Now that I’m 21 and its summer time in DC, I realize that there are rules that must be followed. It’s critical that you stay well within the rules so that you won’t have to worry about falling behind in life, or simply put; “taking the L.”
Rule 1: I refuse to pay for the club.
Let’s break this down logically. The goal of the club is to make money. But the only way it will be able to do that is if it sells alcohol. The money you make at the cover is nowhere as much as what will be made at the bar. Lesson number one: If you want me to pay for your $8 and up drinks I advise you to allow the cover to be free! There’s no way I’m paying $20 to get into your establishment and then pay another $20 on two drinks. If that’s the case I will either:
a. Pay the $20 to get in and sit there looking sour as hell the entire night because I just lost the money I was going to use on a few glasses.
b. Be forced to drink as much as I can before getting to the club, causing you to have to kick me out of your line before I even get in the door, which means you lose my $20.
c. Be forced to compromise my classy-ness and bring a flask to the club and retreat to the bathroom every 5min to take a swig from it.
Rule 2: Learn the public transportation system very well.
Due to the recent lost of my car (*tear*) the metro and bus system has been my best friend. Yea I used it prior to having a motor vehicle but once you’re on your own 4 wheels, public transportation seems gloomy. Why ride the metro when I can drive there in a quarter of the time!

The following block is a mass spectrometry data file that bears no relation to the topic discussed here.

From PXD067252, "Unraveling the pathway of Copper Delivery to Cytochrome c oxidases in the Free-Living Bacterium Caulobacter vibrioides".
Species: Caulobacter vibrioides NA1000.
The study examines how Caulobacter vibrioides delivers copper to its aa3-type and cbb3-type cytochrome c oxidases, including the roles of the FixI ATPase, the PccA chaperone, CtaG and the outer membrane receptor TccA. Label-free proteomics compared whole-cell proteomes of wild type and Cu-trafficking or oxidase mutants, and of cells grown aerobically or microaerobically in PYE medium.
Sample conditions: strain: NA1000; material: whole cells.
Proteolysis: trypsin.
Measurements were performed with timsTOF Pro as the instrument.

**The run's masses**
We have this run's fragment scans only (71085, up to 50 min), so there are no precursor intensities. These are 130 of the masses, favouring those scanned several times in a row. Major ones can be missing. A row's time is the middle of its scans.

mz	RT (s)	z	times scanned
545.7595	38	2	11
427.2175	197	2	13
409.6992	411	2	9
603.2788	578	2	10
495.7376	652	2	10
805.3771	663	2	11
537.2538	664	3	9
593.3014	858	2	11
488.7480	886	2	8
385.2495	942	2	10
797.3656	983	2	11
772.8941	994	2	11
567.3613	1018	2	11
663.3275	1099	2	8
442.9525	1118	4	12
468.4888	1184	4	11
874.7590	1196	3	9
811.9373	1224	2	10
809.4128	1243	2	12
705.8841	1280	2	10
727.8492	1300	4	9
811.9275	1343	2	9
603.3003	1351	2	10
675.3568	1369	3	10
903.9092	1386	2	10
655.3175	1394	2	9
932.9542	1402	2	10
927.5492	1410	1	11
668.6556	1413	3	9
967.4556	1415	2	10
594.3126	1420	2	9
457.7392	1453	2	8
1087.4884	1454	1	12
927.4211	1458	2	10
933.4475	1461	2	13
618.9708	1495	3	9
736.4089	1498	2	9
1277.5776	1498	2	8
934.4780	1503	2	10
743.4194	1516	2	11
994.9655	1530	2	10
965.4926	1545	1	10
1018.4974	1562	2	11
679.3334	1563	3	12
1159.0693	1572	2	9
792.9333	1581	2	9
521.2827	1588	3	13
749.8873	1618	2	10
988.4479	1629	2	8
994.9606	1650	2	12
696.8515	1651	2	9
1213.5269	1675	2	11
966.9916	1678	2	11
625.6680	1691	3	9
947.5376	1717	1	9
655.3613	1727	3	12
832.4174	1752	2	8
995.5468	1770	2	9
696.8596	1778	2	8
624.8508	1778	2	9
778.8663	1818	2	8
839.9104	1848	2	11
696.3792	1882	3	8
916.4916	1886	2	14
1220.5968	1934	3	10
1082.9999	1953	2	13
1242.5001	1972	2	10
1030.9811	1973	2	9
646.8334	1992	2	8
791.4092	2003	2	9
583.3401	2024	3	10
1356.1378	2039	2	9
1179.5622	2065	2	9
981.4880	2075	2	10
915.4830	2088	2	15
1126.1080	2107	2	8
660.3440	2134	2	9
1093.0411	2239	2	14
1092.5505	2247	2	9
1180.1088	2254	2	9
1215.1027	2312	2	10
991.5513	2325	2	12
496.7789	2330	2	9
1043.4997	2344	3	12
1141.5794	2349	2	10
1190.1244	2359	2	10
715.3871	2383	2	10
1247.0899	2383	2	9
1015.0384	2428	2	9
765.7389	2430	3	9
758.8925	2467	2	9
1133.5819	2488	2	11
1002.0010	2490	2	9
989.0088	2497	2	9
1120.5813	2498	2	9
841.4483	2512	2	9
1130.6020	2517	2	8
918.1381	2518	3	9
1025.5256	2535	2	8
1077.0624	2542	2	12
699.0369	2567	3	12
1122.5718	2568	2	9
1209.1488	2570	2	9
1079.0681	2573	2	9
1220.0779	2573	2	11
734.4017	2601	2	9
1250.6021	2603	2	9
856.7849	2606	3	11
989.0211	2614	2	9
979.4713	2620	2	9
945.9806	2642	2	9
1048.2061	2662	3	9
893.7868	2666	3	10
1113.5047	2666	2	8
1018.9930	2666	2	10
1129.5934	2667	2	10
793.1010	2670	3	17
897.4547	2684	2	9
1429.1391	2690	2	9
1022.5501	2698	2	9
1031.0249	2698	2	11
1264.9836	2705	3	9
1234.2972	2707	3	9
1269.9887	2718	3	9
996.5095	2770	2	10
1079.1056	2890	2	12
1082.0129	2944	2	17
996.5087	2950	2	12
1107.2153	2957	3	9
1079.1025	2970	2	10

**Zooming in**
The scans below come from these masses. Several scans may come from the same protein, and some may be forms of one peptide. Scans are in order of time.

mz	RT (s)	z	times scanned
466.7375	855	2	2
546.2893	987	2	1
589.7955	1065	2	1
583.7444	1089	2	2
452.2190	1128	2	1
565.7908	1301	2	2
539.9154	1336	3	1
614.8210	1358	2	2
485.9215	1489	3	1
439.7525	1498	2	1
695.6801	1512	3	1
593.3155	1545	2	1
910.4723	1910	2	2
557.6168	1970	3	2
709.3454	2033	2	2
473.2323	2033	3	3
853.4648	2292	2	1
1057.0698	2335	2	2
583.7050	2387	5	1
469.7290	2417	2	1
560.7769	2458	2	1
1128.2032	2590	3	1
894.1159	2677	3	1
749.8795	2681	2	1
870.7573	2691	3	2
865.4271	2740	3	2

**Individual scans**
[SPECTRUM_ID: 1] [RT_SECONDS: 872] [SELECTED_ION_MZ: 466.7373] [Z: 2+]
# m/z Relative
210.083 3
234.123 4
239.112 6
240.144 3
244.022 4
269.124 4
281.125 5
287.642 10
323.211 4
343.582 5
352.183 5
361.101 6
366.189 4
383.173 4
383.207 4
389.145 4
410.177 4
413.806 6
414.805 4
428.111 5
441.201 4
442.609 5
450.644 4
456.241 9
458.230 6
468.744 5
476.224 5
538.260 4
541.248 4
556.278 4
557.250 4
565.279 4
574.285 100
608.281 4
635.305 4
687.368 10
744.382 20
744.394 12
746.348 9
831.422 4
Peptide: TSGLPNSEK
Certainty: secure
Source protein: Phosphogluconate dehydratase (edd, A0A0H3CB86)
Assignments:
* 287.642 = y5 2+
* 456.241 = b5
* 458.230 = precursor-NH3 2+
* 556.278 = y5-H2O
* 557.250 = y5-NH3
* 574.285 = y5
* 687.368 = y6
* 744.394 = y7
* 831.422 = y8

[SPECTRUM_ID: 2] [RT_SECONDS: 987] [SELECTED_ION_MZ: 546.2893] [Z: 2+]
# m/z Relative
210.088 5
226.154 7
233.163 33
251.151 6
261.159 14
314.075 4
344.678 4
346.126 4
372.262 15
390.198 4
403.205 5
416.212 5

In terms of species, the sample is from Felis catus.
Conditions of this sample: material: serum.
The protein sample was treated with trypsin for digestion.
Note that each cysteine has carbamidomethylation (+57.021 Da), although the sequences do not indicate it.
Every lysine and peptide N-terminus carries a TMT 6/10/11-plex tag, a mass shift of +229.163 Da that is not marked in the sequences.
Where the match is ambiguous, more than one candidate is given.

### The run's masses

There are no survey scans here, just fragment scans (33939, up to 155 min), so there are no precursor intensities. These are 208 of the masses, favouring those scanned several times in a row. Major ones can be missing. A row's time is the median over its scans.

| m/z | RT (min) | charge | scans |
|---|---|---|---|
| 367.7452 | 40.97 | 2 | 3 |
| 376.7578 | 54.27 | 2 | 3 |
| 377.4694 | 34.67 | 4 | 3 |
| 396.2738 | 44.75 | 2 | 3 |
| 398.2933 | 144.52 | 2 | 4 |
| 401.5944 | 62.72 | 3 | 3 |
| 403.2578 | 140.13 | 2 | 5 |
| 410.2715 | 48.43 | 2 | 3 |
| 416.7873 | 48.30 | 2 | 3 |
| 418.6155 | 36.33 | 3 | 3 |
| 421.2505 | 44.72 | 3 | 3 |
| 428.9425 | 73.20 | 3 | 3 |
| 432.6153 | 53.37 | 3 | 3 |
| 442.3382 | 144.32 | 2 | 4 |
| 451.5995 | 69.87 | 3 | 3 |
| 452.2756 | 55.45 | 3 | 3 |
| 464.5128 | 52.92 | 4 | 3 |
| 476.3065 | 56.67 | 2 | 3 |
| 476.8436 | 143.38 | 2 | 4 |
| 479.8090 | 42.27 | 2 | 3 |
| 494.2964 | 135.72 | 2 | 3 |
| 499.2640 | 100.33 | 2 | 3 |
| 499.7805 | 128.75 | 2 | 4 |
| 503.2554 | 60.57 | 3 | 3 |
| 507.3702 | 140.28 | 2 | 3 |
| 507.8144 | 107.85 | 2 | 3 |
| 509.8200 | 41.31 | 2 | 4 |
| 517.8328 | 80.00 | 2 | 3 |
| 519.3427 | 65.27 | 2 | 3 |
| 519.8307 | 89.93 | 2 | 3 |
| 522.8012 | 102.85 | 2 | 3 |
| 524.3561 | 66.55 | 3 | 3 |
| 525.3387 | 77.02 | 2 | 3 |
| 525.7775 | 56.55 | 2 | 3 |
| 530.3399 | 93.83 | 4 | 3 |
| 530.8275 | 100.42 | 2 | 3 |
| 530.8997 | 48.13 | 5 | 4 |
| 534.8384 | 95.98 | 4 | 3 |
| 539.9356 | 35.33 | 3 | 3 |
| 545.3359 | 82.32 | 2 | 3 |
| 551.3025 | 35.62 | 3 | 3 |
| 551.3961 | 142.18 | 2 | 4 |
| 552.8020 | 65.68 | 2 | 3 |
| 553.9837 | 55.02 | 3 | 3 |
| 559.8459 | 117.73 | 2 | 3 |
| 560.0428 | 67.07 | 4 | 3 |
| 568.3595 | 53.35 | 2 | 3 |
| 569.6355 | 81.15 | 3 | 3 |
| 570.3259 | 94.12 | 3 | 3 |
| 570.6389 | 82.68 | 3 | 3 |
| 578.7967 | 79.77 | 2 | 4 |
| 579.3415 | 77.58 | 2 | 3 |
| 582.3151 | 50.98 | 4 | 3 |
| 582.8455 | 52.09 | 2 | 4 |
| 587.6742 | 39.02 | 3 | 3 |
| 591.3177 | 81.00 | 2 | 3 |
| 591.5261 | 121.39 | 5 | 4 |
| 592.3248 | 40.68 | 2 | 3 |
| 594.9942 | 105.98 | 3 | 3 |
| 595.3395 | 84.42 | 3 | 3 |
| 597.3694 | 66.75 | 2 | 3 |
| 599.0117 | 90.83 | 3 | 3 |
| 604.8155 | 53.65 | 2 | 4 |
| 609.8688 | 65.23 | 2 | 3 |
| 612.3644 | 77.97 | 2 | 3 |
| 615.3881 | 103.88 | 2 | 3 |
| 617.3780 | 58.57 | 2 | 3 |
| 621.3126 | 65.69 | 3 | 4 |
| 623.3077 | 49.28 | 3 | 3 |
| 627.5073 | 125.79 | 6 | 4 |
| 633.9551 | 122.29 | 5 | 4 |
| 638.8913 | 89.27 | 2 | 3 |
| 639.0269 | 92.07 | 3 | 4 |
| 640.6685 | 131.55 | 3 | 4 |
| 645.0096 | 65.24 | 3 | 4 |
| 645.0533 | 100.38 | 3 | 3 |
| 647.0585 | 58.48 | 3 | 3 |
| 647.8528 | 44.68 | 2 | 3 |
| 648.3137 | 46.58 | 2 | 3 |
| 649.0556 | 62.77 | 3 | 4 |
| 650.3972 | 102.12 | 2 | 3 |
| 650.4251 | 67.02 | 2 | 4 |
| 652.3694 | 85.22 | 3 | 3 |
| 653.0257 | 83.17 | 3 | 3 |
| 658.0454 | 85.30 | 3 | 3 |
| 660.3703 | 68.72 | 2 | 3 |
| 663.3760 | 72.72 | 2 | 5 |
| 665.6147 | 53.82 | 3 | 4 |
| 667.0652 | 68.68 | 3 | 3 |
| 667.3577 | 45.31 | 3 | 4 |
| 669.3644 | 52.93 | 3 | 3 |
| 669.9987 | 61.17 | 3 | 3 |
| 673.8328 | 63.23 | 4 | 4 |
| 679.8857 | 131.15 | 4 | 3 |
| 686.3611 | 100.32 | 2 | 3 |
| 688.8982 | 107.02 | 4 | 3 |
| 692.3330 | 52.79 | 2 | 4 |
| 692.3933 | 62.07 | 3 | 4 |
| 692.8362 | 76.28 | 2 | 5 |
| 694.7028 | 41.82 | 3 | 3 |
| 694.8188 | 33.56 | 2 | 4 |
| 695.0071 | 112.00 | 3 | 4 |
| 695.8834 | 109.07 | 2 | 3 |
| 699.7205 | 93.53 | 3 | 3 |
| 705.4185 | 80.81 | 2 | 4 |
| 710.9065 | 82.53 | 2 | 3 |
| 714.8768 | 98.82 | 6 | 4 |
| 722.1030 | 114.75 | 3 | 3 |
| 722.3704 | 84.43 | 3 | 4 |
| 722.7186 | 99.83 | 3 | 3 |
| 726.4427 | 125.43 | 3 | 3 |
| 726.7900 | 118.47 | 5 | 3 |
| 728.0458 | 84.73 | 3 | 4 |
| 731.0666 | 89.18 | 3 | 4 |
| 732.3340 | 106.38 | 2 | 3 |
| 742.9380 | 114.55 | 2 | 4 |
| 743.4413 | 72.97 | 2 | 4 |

Getting stranded in Southeast, DC (when you need to be in Northwest) is only acceptable when you have a guaranteed ride set up or you know which bus or metro stop takes you to your appropriate destination. Trust me you don’t want to end up in Suitland, MD and not know how to get back to Georgia Ave.
Rule 3: When you first start talking to someone it’s alright to have a back-up person.
If you are just beginning to get to know someone, and you’re just in the beginning phases of “talking”, (this may even be pre-first date) it’s ok to be talking to someone else on the side (as long as you have not expressed exclusive like thoughts to either side.) I’m learning that now.
Rule 4: Don’t get upset when you don’t kick it with the same people you usually do during the school year, even if they are in the area.
Its summer time and this is the time where you are supposed to catch up with home friends and family. If you’re like me and you are staying in the same area you were doing the school year (like most of Howard University) then take this opportunity to kick it with new people. Don’t get upset when the usual crew decides to embark on new adventures with new people. You’ll only stress yourself out trying to figure out why you aren’t spending the usual time together during the summer. When the end of August rolls back around, everyone will be one happy family, all over again.
Rule 5: Create a BUCKET LIST
The summer is a time for you to accomplish anything that you weren’t able to necessarily do throughout the school year. You usually have more time to get your life in order and plan much needed fun and relaxation. Last year I made a list of things I wanted to do during summer ’09. It helps you stay focused and goal oriented and it can be fun…